Mario Vargas Llosa
Mario Vargas Llosa is a great writer. Part of the experimental Latin American vanguard of the ’60s and ’70s, and awarded the Nobel Prize in literature in 2010, his influence has echoed through the decades. However, it’s possible for a great writer to write a bad book – and The Neighbourhood is conspicuously not great.
Set in Lima, Peru, during the last years of President Alberto Fujimori’s term – a period equally characterised by neoliberalism and clandestine brutality – the story begins with the blackmailing of Enrique Cárdenes, a wealthy industrialist who’s been secretly photographed enjoying the company of sex workers. When the slimy tabloid editor who threatened to ruin his career and happy marriage turns up murdered, Cárdenes is the prime suspect.
While a conspiracy of secret police pulls strings behind the scenes, a headstrong young reporter and a washed-up poet, both with their own reasons for wanting to solve the murder and both residents of Lima’s hardscrabble Five Corners neighbourhood, are also drawn into the fray.
This neighbourhood – a place of hustlers, wheelers, dealers and ambition unhampered by morality – serves as a microcosm for Fujimori’s Peru, and is the crucible for this book’s exploration of the symbiosis between politics, corruption and journalism.
Vargas Llosa is superbly placed to explore these themes, having unsuccessfully run for Peru’s presidency in 1990, and more recently suffering at the hands of the tabloids when he left his wife of 50 years to take up with Isabel Preysler – pop singer Enrique Iglesias’s mother – and being named in the Panama Papers. So he has skin in the game. Speaking of skin, the through-line that holds together this freewheeling, breezy thriller is eroticism. Scarcely a page goes by without some kind of sordid rendezvous, be it a chatty orgy in a sauna or a hand job coerced from a political prisoner. There’s a lot of lesbian sex that reads as though an octogenarian novelist – albeit a hugely talented one – has recently discovered the game-changing storytelling potential of Pornhub.com.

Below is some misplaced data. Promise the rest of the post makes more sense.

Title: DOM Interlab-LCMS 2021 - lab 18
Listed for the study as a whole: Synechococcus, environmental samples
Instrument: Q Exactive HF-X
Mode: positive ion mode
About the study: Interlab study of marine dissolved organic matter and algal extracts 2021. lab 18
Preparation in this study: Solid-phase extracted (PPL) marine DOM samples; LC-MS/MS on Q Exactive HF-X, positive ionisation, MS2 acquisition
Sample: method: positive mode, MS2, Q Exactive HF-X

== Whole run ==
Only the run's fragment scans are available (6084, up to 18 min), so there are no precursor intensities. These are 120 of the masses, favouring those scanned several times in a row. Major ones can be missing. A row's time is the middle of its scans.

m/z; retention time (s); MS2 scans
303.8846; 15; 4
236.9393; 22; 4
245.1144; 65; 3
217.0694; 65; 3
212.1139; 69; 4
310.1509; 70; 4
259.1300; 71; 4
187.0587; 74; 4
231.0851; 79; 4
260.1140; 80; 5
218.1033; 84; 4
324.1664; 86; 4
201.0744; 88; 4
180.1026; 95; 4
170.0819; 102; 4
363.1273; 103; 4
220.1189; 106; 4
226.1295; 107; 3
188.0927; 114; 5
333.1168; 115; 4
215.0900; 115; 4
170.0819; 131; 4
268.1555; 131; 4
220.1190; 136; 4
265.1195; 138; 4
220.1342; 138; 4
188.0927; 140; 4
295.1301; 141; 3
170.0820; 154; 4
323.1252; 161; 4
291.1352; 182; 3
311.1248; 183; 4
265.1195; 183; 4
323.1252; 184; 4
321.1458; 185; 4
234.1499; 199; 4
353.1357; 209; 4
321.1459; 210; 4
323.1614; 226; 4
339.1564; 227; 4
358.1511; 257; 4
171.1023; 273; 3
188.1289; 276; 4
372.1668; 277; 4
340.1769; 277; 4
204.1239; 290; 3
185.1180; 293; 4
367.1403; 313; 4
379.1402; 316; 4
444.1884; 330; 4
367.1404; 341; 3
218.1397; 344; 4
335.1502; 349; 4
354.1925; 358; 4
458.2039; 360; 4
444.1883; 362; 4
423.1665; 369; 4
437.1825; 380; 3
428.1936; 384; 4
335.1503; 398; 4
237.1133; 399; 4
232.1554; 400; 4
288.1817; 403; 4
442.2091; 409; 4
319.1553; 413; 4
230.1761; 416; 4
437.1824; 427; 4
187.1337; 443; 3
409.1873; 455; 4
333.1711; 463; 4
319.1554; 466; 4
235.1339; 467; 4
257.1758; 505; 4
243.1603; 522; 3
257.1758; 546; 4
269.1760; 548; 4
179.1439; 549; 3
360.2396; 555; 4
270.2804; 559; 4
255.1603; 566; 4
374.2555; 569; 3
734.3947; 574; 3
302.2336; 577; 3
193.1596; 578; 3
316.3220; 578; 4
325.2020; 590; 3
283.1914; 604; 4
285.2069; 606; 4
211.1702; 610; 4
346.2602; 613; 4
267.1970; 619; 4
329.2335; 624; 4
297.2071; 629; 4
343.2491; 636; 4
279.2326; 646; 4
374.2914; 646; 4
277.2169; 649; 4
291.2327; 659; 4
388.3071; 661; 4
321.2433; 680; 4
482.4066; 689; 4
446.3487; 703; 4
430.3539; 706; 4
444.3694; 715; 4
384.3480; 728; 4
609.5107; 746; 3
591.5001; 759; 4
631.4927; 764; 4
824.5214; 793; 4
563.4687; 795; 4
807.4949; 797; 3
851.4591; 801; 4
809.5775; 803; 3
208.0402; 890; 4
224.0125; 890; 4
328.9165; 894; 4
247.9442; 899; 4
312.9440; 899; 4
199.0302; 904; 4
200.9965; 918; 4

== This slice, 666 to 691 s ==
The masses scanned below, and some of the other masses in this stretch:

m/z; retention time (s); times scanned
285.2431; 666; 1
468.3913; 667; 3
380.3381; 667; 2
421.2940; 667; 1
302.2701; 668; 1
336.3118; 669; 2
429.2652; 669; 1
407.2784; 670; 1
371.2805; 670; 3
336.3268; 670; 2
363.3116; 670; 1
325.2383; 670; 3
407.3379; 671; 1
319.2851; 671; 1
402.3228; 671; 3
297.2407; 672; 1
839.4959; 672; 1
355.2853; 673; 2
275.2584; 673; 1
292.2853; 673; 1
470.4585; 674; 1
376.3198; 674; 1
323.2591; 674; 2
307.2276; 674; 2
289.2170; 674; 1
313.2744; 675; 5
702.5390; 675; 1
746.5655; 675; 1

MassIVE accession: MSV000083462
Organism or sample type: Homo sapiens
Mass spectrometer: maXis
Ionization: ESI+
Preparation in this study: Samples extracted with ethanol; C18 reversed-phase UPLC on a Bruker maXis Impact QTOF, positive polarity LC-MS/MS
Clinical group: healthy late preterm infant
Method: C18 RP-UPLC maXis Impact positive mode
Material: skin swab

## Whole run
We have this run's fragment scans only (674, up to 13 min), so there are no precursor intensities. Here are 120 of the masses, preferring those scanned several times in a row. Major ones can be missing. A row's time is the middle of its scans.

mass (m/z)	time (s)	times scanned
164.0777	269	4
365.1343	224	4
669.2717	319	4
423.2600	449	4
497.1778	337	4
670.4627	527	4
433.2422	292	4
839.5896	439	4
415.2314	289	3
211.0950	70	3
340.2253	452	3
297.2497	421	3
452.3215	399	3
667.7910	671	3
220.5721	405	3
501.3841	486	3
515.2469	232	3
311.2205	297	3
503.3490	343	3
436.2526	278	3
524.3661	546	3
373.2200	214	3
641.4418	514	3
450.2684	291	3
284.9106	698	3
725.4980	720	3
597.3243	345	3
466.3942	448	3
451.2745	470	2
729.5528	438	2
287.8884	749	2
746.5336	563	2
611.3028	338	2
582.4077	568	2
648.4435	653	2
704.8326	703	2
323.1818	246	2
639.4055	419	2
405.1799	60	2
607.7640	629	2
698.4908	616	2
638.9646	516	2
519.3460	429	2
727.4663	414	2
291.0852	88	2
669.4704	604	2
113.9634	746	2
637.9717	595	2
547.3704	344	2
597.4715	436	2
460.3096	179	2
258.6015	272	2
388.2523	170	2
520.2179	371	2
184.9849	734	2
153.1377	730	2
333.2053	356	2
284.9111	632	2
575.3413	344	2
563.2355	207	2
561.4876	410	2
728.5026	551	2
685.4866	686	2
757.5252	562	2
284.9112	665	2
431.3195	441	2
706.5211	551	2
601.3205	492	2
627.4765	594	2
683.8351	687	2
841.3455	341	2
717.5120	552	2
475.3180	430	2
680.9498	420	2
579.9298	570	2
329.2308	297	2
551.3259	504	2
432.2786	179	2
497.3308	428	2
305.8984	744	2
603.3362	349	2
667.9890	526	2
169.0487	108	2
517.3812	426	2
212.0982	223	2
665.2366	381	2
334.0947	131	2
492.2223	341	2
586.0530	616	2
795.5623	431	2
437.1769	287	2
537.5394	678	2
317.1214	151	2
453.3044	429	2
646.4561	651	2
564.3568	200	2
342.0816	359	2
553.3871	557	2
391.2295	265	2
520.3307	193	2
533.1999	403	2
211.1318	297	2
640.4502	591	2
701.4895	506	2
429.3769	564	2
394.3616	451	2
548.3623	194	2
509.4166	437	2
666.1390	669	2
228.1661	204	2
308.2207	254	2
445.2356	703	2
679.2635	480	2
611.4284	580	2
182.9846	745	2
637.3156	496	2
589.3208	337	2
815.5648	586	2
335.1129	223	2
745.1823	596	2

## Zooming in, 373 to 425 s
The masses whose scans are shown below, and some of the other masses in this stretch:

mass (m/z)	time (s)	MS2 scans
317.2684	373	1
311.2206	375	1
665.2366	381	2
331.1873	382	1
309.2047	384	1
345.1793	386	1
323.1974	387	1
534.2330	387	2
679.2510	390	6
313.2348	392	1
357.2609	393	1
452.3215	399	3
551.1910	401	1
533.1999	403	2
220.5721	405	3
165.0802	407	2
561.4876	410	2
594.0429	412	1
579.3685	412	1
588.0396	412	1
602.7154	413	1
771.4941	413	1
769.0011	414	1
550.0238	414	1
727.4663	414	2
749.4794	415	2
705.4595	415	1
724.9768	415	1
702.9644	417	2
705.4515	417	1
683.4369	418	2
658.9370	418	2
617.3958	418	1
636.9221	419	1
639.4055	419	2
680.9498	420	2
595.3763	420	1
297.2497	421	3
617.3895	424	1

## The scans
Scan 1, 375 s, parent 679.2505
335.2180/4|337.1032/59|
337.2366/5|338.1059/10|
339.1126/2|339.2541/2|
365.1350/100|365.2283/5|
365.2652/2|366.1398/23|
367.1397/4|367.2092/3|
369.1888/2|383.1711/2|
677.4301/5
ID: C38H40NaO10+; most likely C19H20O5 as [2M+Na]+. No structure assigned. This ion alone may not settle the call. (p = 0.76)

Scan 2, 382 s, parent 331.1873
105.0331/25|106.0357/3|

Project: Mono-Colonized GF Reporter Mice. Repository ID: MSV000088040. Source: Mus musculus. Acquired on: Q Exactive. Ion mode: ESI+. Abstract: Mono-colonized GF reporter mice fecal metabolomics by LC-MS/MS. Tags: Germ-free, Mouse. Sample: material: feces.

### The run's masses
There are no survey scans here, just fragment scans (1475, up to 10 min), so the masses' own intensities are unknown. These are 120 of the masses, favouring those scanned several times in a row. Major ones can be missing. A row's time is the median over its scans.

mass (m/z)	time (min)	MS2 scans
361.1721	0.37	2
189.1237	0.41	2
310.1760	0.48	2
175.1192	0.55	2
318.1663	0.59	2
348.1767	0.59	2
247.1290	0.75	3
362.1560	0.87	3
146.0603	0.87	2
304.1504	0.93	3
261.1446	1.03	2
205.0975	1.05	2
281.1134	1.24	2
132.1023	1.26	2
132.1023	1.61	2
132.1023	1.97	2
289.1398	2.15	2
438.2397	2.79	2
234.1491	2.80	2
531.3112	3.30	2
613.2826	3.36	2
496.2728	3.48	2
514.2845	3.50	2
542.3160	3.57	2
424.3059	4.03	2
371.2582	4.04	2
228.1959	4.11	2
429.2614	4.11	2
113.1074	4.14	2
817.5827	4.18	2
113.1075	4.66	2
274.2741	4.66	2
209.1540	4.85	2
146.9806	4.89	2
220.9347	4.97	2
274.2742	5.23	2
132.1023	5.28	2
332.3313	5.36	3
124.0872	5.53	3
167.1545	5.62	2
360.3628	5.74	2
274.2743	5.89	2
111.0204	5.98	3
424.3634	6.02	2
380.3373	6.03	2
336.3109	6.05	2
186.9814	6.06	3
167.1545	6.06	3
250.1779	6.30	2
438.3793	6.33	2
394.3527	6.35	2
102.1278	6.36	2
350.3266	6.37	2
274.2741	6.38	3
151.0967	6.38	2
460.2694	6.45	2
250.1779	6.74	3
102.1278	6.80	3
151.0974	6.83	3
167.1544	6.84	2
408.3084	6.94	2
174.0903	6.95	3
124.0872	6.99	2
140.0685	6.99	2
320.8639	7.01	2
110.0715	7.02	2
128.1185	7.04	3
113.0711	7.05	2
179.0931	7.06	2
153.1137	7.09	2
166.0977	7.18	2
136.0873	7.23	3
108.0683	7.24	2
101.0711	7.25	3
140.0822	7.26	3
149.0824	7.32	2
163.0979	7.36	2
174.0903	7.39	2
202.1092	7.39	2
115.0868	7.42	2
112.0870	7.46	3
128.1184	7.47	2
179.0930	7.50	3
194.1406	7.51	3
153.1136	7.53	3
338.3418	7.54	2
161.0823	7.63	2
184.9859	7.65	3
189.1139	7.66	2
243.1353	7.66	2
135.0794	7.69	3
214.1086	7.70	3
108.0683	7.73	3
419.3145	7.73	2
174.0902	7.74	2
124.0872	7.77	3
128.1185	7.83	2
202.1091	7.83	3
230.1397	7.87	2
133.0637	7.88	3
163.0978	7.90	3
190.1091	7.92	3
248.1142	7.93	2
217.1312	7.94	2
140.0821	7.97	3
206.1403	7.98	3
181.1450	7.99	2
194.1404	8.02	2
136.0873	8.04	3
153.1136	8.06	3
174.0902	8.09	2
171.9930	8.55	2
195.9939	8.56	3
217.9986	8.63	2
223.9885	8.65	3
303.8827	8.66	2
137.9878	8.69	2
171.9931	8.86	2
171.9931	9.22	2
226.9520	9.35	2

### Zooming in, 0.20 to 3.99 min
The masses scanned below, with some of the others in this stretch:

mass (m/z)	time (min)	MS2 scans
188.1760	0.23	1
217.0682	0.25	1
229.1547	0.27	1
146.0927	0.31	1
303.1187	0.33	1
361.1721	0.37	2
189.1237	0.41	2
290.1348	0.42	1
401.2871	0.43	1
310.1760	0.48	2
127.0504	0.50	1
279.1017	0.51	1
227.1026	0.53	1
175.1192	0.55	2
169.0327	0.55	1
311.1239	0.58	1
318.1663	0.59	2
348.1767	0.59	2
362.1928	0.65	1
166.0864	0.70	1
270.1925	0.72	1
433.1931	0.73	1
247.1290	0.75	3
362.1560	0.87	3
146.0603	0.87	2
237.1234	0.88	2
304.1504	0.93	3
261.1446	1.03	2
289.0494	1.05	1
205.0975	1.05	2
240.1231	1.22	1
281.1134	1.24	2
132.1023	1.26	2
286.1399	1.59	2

Throughout his career, Vargas Llosa has held the powerful to account while bouncing stylistically between grim social critique and playful postmodernism. Both modes are at work here, but while the full-throated telenovela camp of the narrative can be read as satire of sensationalism and lurid journalism, as a whole the book is left flailing in its own sweaty sheets. ZC
Faber, 304pp, $29.99
This article was first published in the print edition of The Saturday Paper on Apr 7, 2018 as "Mario Vargas Llosa, The Neighbourhood". Subscribe here.